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Corporate PPA volume for renewable generation is set to reach a record high in the US this year, with a broad range of companies signing deals with developers. Now, the industry must begin to look past the Microsofts and Amazons of the world and find a way to reach agreements with smaller firms while limiting their own risk.

In the past five years, power purchase agreements (PPA) between clean energy developers and corporations have risen from a drop in the ocean of renewable development, growing nearly nine-fold in the US.

But even corporate PPAs have become competitive, leading some developers to search for counterparties beyond the Fortune 500. Contracts also feature complex terms that require negotiation of how much risk each party must bear.

"The biggest players with the biggest appetites are starting to get filled up," Giji John, a partner in Orrick’s Energy and Infrastructure group, told Inframation. “So how do you service these guys who only want 10MW, 15MW, for less than a full 12-year term?”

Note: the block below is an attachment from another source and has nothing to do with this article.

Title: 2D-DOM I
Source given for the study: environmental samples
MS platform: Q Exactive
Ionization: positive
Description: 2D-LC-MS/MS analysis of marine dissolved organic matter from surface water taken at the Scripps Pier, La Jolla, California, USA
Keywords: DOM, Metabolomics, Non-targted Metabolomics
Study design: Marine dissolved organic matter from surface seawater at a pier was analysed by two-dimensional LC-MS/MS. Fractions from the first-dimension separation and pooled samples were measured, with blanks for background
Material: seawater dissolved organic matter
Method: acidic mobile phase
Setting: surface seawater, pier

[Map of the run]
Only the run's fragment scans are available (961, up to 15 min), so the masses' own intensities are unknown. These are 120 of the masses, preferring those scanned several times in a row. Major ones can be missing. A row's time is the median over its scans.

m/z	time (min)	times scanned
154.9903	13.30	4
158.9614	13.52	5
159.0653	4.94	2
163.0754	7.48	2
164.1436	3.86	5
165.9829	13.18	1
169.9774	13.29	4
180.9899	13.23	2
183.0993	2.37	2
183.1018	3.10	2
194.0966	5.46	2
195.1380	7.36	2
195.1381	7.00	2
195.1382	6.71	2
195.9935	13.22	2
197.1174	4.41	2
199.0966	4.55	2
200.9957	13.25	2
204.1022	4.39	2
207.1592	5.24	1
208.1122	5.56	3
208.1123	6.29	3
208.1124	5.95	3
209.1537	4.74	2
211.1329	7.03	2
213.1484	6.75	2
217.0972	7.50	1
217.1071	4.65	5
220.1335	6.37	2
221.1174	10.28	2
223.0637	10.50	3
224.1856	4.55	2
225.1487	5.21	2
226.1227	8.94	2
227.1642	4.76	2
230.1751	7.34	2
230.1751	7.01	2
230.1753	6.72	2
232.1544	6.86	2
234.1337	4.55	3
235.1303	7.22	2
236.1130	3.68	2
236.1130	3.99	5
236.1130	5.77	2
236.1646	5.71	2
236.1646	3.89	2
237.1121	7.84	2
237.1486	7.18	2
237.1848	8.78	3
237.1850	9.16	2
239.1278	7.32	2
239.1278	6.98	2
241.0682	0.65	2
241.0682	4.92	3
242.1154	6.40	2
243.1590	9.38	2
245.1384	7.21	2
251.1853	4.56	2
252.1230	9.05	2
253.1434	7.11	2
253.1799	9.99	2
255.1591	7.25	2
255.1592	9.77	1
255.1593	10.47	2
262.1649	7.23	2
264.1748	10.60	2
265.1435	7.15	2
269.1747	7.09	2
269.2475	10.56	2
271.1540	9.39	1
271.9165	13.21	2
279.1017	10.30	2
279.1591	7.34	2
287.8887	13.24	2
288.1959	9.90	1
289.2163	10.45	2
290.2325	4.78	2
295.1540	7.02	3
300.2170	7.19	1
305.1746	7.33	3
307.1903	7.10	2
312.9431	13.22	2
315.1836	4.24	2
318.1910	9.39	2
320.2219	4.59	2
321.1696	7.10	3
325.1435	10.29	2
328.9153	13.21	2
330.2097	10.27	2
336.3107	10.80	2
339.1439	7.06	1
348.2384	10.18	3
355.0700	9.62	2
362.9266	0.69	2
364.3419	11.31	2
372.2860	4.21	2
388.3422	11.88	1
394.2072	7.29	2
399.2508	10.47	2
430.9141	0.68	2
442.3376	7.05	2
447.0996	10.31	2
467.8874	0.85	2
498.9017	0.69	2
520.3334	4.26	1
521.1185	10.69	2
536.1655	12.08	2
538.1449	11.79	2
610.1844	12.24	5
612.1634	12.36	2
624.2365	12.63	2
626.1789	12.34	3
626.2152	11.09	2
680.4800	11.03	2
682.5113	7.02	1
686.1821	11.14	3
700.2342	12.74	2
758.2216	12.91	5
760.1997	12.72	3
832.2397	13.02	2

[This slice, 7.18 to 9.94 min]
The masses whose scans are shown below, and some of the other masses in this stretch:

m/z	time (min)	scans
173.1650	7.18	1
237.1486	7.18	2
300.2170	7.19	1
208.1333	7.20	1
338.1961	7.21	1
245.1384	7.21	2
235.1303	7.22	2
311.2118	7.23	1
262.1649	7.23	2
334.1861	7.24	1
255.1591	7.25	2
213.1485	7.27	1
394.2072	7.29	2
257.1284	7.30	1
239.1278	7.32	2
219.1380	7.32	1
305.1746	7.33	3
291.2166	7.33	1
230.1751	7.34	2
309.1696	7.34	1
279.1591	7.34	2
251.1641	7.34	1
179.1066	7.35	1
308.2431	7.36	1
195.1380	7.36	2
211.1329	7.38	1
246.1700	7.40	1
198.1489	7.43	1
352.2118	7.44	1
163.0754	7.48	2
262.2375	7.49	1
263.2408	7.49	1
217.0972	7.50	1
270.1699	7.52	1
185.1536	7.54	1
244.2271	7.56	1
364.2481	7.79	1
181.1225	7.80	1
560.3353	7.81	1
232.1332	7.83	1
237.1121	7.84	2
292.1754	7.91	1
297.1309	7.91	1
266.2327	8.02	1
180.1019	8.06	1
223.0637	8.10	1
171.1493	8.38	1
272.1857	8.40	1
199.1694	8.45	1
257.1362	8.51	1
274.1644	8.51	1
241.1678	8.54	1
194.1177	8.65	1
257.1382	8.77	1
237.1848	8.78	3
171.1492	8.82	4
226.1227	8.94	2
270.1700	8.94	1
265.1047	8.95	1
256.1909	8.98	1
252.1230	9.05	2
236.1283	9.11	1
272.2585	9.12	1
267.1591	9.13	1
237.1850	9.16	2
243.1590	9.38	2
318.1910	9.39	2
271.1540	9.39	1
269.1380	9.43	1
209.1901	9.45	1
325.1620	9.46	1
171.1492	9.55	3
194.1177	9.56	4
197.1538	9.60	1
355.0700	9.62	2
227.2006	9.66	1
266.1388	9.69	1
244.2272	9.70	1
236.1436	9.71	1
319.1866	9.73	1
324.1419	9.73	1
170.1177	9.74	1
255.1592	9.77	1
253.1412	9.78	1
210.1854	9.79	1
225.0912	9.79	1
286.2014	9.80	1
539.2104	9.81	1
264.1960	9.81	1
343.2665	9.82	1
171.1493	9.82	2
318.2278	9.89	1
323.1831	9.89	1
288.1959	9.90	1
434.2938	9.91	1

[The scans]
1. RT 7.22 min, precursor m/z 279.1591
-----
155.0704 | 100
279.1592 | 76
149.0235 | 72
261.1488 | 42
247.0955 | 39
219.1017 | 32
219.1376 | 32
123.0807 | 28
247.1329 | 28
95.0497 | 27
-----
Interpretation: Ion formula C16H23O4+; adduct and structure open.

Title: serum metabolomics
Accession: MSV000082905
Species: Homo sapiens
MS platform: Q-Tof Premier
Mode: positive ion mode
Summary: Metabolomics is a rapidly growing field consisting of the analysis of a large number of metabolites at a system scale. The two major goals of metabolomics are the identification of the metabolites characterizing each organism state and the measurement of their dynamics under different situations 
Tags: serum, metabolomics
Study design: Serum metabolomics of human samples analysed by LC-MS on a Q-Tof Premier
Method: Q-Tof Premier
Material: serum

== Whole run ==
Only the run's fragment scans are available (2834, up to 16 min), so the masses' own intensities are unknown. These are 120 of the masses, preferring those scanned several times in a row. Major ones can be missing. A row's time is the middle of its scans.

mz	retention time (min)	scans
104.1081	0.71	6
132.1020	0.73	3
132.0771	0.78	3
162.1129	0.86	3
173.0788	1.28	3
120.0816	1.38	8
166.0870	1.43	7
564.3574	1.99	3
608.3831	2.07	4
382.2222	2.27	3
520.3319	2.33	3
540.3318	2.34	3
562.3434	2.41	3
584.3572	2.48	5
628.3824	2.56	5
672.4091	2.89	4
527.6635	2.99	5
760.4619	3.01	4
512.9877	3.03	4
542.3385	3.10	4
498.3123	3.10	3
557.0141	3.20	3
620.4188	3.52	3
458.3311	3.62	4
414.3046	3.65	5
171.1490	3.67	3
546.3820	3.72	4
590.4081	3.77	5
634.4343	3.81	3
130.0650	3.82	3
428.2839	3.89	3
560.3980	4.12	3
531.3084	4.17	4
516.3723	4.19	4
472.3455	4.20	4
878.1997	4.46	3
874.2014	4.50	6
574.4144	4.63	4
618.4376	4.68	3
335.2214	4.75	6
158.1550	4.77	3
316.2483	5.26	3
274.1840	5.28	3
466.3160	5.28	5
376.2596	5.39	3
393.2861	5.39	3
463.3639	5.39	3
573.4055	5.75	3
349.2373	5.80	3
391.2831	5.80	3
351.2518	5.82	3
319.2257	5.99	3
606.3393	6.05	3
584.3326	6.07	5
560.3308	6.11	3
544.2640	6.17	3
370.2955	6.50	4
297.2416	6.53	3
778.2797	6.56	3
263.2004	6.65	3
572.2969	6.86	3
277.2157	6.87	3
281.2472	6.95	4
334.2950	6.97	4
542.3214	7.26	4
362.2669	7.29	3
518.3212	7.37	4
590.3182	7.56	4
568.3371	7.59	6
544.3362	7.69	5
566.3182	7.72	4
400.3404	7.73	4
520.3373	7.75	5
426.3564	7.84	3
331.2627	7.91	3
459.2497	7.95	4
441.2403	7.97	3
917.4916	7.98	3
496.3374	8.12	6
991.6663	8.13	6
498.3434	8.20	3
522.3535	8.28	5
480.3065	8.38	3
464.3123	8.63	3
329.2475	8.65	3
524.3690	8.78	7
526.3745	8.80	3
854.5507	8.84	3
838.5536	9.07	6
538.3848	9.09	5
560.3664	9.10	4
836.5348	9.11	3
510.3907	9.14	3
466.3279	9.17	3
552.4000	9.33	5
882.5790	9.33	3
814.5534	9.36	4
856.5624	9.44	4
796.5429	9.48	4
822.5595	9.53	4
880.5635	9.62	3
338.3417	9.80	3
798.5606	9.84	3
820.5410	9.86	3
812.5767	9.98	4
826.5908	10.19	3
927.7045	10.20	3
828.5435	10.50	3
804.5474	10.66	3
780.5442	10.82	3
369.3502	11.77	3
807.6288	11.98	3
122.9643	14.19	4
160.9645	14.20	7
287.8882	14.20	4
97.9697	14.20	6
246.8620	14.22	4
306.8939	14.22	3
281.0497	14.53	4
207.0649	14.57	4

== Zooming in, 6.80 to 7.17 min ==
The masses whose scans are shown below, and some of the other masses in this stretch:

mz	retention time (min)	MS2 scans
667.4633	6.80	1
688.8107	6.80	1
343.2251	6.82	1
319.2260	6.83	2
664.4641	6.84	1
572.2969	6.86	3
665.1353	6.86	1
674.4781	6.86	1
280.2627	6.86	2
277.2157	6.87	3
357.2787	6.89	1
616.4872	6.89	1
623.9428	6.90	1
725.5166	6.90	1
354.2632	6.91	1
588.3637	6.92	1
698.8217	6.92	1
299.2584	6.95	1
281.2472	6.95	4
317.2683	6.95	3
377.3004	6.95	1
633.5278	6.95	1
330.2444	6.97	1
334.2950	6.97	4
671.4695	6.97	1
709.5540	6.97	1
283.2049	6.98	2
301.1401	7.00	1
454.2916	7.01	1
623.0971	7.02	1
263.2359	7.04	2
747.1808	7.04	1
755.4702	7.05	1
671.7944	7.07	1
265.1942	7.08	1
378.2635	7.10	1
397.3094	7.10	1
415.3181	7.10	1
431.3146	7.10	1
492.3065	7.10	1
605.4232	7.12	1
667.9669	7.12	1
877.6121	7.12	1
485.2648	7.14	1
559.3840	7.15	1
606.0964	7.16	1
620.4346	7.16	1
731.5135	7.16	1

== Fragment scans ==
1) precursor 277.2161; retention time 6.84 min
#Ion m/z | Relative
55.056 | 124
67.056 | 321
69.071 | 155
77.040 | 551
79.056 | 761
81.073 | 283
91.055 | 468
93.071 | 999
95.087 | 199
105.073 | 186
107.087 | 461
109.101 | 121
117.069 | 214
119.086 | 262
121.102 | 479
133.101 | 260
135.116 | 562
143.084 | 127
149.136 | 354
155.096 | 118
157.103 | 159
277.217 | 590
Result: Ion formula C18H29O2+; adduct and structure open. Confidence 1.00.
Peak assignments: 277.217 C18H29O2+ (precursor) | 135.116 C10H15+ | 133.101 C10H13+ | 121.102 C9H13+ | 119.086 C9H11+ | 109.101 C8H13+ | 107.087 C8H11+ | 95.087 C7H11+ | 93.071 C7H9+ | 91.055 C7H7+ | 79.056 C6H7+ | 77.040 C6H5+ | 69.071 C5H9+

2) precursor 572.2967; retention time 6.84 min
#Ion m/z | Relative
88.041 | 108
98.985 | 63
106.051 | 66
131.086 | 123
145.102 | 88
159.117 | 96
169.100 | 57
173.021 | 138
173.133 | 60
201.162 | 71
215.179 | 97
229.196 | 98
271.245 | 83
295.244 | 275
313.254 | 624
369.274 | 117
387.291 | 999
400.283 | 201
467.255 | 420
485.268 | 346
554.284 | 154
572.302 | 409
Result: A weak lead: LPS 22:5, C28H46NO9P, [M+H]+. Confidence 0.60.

In 2013, just five corporate PPAs were signed comprising a mere 320MW, according to the Business Renewables Center at the Rocky Mountain Institute, a Colorado-based think tank that tracks these deals. By 2017, that figure had multiplied to 2.78GW and this year is expected to be the most active yet – by the end of April, more than 2GW of corporate PPAs had been signed.

*This publication was first published in Inframation News.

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